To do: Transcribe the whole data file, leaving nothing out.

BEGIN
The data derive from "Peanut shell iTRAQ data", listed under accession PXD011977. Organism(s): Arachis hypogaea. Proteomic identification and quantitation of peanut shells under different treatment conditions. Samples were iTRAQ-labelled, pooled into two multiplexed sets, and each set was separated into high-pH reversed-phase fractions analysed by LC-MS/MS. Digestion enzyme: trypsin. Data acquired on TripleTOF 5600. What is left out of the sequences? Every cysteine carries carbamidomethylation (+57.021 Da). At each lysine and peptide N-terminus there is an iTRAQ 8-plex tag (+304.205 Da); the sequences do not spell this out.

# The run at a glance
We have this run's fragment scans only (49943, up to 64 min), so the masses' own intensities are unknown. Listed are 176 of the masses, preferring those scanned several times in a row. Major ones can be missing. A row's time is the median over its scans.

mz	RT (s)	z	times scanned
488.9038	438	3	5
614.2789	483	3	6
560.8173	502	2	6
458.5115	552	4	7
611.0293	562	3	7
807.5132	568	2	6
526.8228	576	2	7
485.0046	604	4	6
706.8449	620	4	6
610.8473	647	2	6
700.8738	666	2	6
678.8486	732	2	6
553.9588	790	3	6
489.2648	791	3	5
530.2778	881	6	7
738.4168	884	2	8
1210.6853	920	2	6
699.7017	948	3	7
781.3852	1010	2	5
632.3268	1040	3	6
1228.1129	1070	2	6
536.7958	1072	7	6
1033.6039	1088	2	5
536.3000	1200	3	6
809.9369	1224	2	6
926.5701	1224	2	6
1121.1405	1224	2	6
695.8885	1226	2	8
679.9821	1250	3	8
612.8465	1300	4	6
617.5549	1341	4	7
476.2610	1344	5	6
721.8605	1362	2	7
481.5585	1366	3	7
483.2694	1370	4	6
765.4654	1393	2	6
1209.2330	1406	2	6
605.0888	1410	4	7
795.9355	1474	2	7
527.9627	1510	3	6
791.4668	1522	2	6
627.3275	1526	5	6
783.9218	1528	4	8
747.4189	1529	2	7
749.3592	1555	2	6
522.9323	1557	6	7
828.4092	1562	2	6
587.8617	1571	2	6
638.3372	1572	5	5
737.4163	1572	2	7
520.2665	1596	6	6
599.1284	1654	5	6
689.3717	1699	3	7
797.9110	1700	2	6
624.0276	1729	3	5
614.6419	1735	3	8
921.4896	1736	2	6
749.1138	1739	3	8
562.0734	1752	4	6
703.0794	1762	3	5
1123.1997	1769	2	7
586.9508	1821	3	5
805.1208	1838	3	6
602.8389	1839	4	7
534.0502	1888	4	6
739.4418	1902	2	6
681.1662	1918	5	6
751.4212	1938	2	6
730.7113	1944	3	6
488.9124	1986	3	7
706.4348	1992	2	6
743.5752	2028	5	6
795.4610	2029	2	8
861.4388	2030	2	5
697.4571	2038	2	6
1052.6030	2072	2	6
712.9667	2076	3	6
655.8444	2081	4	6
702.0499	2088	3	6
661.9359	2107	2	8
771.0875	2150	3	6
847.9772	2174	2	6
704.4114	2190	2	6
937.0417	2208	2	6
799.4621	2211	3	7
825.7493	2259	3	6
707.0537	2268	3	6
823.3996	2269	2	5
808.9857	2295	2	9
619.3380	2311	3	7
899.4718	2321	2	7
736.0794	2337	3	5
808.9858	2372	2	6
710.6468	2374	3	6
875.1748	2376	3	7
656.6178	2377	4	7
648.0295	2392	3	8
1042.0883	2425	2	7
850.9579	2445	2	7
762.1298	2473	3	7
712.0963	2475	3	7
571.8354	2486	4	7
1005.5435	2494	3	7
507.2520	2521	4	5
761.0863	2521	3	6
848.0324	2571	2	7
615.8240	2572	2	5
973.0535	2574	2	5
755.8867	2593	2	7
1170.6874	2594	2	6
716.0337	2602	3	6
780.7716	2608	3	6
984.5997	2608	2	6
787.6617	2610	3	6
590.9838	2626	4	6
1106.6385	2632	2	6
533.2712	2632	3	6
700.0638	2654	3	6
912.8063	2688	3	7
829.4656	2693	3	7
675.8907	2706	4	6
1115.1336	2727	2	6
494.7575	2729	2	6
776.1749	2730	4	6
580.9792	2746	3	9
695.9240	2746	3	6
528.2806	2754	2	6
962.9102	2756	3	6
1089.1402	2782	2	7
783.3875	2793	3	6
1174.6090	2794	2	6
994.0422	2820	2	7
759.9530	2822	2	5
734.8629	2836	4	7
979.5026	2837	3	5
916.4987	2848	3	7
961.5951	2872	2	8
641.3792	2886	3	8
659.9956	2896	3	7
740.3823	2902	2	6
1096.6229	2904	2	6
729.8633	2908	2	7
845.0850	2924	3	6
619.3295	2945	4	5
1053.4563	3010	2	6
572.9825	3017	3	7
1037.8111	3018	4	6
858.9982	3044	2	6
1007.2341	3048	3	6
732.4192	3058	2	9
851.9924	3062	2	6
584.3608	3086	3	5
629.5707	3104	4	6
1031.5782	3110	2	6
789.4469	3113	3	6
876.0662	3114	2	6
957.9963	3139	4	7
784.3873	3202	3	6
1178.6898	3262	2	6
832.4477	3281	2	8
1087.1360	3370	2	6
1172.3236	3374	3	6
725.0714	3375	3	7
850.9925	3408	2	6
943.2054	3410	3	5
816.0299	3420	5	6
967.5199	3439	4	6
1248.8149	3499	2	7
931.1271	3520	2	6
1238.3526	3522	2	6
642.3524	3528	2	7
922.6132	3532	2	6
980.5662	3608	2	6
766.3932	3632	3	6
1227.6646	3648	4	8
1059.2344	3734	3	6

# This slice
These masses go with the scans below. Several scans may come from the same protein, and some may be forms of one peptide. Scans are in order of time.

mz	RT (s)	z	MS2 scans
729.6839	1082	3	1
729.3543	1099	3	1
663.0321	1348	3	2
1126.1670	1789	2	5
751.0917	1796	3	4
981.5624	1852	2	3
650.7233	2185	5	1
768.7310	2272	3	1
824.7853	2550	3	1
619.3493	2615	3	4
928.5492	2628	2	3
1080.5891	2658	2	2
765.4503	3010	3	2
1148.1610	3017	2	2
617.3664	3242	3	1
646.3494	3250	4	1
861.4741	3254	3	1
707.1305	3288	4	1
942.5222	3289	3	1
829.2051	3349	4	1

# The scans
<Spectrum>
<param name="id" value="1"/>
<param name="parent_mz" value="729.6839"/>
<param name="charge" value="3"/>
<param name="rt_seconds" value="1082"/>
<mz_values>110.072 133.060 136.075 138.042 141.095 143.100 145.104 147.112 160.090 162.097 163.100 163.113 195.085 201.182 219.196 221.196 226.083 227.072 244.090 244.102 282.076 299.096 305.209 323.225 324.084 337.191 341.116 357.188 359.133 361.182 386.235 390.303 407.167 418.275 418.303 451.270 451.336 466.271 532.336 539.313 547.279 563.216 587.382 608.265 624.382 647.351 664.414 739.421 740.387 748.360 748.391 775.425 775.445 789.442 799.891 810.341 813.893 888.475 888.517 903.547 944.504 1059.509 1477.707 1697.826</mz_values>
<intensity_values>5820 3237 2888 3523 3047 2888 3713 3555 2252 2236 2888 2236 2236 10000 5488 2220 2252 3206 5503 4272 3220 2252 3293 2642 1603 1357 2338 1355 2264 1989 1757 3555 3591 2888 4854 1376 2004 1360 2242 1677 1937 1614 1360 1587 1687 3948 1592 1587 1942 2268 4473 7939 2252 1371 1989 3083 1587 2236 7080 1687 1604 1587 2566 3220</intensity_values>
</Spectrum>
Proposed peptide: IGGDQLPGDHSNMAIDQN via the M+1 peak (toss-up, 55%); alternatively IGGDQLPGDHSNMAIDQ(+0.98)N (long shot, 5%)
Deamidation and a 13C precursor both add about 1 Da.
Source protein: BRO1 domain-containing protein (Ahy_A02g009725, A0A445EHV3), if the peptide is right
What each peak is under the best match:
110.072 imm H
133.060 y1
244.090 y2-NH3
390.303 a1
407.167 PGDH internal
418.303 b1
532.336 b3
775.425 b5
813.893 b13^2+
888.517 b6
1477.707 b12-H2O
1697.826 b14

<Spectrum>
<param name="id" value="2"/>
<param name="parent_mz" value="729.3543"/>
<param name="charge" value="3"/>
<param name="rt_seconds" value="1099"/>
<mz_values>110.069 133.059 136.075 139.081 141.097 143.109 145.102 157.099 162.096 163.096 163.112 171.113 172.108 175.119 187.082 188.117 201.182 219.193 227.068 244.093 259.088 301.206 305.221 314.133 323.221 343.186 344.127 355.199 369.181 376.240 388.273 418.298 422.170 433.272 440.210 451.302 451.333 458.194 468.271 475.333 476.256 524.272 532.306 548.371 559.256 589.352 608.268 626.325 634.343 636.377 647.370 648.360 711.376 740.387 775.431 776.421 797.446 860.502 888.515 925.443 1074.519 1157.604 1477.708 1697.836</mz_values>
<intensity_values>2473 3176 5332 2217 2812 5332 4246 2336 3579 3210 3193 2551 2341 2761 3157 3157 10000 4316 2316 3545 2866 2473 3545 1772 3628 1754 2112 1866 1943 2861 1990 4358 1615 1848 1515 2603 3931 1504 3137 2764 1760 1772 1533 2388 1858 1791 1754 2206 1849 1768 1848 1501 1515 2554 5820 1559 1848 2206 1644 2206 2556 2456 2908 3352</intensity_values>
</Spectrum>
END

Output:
The data derive from "Peanut shell iTRAQ data", listed under accession PXD011977. Organism(s): Arachis hypogaea. Proteomic identification and quantitation of peanut shells under different treatment conditions. Samples were iTRAQ-labelled, pooled into two multiplexed sets, and each set was separated into high-pH reversed-phase fractions analysed by LC-MS/MS. Digestion enzyme: trypsin. Data acquired on TripleTOF 5600. What is left out of the sequences? Every cysteine carries carbamidomethylation (+57.021 Da). At each lysine and peptide N-terminus there is an iTRAQ 8-plex tag (+304.205 Da); the sequences do not spell this out.

# The run at a glance
We have this run's fragment scans only (49943, up to 64 min), so the masses' own intensities are unknown. Listed are 176 of the masses, preferring those scanned several times in a row. Major ones can be missing. A row's time is the median over its scans.

mz	RT (s)	z	times scanned
488.9038	438	3	5
614.2789	483	3	6
560.8173	502	2	6
458.5115	552	4	7
611.0293	562	3	7
807.5132	568	2	6
526.8228	576	2	7
485.0046	604	4	6
706.8449	620	4	6
610.8473	647	2	6
700.8738	666	2	6
678.8486	732	2	6
553.9588	790	3	6
489.2648	791	3	5
530.2778	881	6	7
738.4168	884	2	8
1210.6853	920	2	6
699.7017	948	3	7
781.3852	1010	2	5
632.3268	1040	3	6
1228.1129	1070	2	6
536.7958	1072	7	6
1033.6039	1088	2	5
536.3000	1200	3	6
809.9369	1224	2	6
926.5701	1224	2	6
1121.1405	1224	2	6
695.8885	1226	2	8
679.9821	1250	3	8
612.8465	1300	4	6
617.5549	1341	4	7
476.2610	1344	5	6
721.8605	1362	2	7
481.5585	1366	3	7
483.2694	1370	4	6
765.4654	1393	2	6
1209.2330	1406	2	6
605.0888	1410	4	7
795.9355	1474	2	7
527.9627	1510	3	6
791.4668	1522	2	6
627.3275	1526	5	6
783.9218	1528	4	8
747.4189	1529	2	7
749.3592	1555	2	6
522.9323	1557	6	7
828.4092	1562	2	6
587.8617	1571	2	6
638.3372	1572	5	5
737.4163	1572	2	7
520.2665	1596	6	6
599.1284	1654	5	6
689.3717	1699	3	7
797.9110	1700	2	6
624.0276	1729	3	5
614.6419	1735	3	8
921.4896	1736	2	6
749.1138	1739	3	8
562.0734	1752	4	6
703.0794	1762	3	5
1123.1997	1769	2	7
586.9508	1821	3	5
805.1208	1838	3	6
602.8389	1839	4	7
534.0502	1888	4	6
739.4418	1902	2	6
681.1662	1918	5	6
751.4212	1938	2	6
730.7113	1944	3	6
488.9124	1986	3	7
706.4348	1992	2	6
743.5752	2028	5	6
795.4610	2029	2	8
861.4388	2030	2	5
697.4571	2038	2	6
1052.6030	2072	2	6
712.9667	2076	3	6
655.8444	2081	4	6
702.0499	2088	3	6
661.9359	2107	2	8
771.0875	2150	3	6
847.9772	2174	2	6
704.4114	2190	2	6
937.0417	2208	2	6
799.4621	2211	3	7
825.7493	2259	3	6
707.0537	2268	3	6
823.3996	2269	2	5
808.9857	2295	2	9
619.3380	2311	3	7
899.4718	2321	2	7
736.0794	2337	3	5
808.9858	2372	2	6
710.6468	2374	3	6
875.1748	2376	3	7
656.6178	2377	4	7
648.0295	2392	3	8
1042.0883	2425	2	7
850.9579	2445	2	7
762.1298	2473	3	7
712.0963	2475	3	7
571.8354	2486	4	7
1005.5435	2494	3	7
507.2520	2521	4	5
761.0863	2521	3	6
848.0324	2571	2	7
615.8240	2572	2	5
973.0535	2574	2	5
755.8867	2593	2	7
1170.6874	2594	2	6
716.0337	2602	3	6
780.7716	2608	3	6
984.5997	2608	2	6
787.6617	2610	3	6
590.9838	2626	4	6
1106.6385	2632	2	6
533.2712	2632	3	6
700.0638	2654	3	6
912.8063	2688	3	7
829.4656	2693	3	7
675.8907	2706	4	6
1115.1336	2727	2	6
494.7575	2729	2	6
776.1749	2730	4	6
580.9792	2746	3	9
695.9240	2746	3	6
528.2806	2754	2	6
962.9102	2756	3	6
1089.1402	2782	2	7
783.3875	2793	3	6
1174.6090	2794	2	6
994.0422	2820	2	7
759.9530	2822	2	5
734.8629	2836	4	7
979.5026	2837	3	5
916.4987	2848	3	7
961.5951	2872	2	8
641.3792	2886	3	8
659.9956	2896	3	7
740.3823	2902	2	6
1096.6229	2904	2	6
729.8633	2908	2	7
845.0850	2924	3	6
619.3295	2945	4	5
1053.4563	3010	2	6
572.9825	3017	3	7
1037.8111	3018	4	6
858.9982	3044	2	6
1007.2341	3048	3	6
732.4192	3058	2	9
851.9924	3062	2	6
584.3608	3086	3	5
629.5707	3104	4	6
1031.5782	3110	2	6
789.4469	3113	3	6
876.0662	3114	2	6
957.9963	3139	4	7
784.3873	3202	3	6
1178.6898	3262	2	6
832.4477	3281	2	8
1087.1360	3370	2	6
1172.3236	3374	3	6
725.0714	3375	3	7
850.9925	3408	2	6
943.2054	3410	3	5
816.0299	3420	5	6
967.5199	3439	4	6
1248.8149	3499	2	7
931.1271	3520	2	6
1238.3526	3522	2	6
642.3524	3528	2	7
922.6132	3532	2	6
980.5662	3608	2	6
766.3932	3632	3	6
1227.6646	3648	4	8
1059.2344	3734	3	6

# This slice
These masses go with the scans below. Several scans may come from the same protein, and some may be forms of one peptide. Scans are in order of time.

mz	RT (s)	z	MS2 scans
729.6839	1082	3	1
729.3543	1099	3	1
663.0321	1348	3	2
1126.1670	1789	2	5
751.0917	1796	3	4
981.5624	1852	2	3
650.7233	2185	5	1
768.7310	2272	3	1
824.7853	2550	3	1
619.3493	2615	3	4
928.5492	2628	2	3
1080.5891	2658	2	2
765.4503	3010	3	2
1148.1610	3017	2	2
617.3664	3242	3	1
646.3494	3250	4	1
861.4741	3254	3	1
707.1305	3288	4	1
942.5222	3289	3	1
829.2051	3349	4	1

# The scans
<Spectrum>
<param name="id" value="1"/>
<param name="parent_mz" value="729.6839"/>
<param name="charge" value="3"/>
<param name="rt_seconds" value="1082"/>
<mz_values>110.072 133.060 136.075 138.042 141.095 143.100 145.104 147.112 160.090 162.097 163.100 163.113 195.085 201.182 219.196 221.196 226.083 227.072 244.090 244.102 282.076 299.096 305.209 323.225 324.084 337.191 341.116 357.188 359.133 361.182 386.235 390.303 407.167 418.275 418.303 451.270 451.336 466.271 532.336 539.313 547.279 563.216 587.382 608.265 624.382 647.351 664.414 739.421 740.387 748.360 748.391 775.425 775.445 789.442 799.891 810.341 813.893 888.475 888.517 903.547 944.504 1059.509 1477.707 1697.826</mz_values>
<intensity_values>5820 3237 2888 3523 3047 2888 3713 3555 2252 2236 2888 2236 2236 10000 5488 2220 2252 3206 5503 4272 3220 2252 3293 2642 1603 1357 2338 1355 2264 1989 1757 3555 3591 2888 4854 1376 2004 1360 2242 1677 1937 1614 1360 1587 1687 3948 1592 1587 1942 2268 4473 7939 2252 1371 1989 3083 1587 2236 7080 1687 1604 1587 2566 3220</intensity_values>
</Spectrum>
Proposed peptide: IGGDQLPGDHSNMAIDQN via the M+1 peak (toss-up, 55%); alternatively IGGDQLPGDHSNMAIDQ(+0.98)N (long shot, 5%)
Deamidation and a 13C precursor both add about 1 Da.
Source protein: BRO1 domain-containing protein (Ahy_A02g009725, A0A445EHV3), if the peptide is right
What each peak is under the best match:
110.072 imm H
133.060 y1
244.090 y2-NH3
390.303 a1
407.167 PGDH internal
418.303 b1
532.336 b3
775.425 b5
813.893 b13^2+
888.517 b6
1477.707 b12-H2O
1697.826 b14

<Spectrum>
<param name="id" value="2"/>
<param name="parent_mz" value="729.3543"/>
<param name="charge" value="3"/>
<param name="rt_seconds" value="1099"/>
<mz_values>110.069 133.059 136.075 139.081 141.097 143.109 145.102 157.099 162.096 163.096 163.112 171.113 172.108 175.119 187.082 188.117 201.182 219.193 227.068 244.093 259.088 301.206 305.221 314.133 323.221 343.186 344.127 355.199 369.181 376.240 388.273 418.298 422.170 433.272 440.210 451.302 451.333 458.194 468.271 475.333 476.256 524.272 532.306 548.371 559.256 589.352 608.268 626.325 634.343 636.377 647.370 648.360 711.376 740.387 775.431 776.421 797.446 860.502 888.515 925.443 1074.519 1157.604 1477.708 1697.836</mz_values>
<intensity_values>2473 3176 5332 2217 2812 5332 4246 2336 3579 3210 3193 2551 2341 2761 3157 3157 10000 4316 2316 3545 2866 2473 3545 1772 3628 1754 2112 1866 1943 2861 1990 4358 1615 1848 1515 2603 3931 1504 3137 2764 1760 1772 1533 2388 1858 1791 1754 2206 1849 1768 1848 1501 1515 2554 5820 1559 1848 2206 1644 2206 2556 2456 2908 3352</intensity_values>
</Spectrum>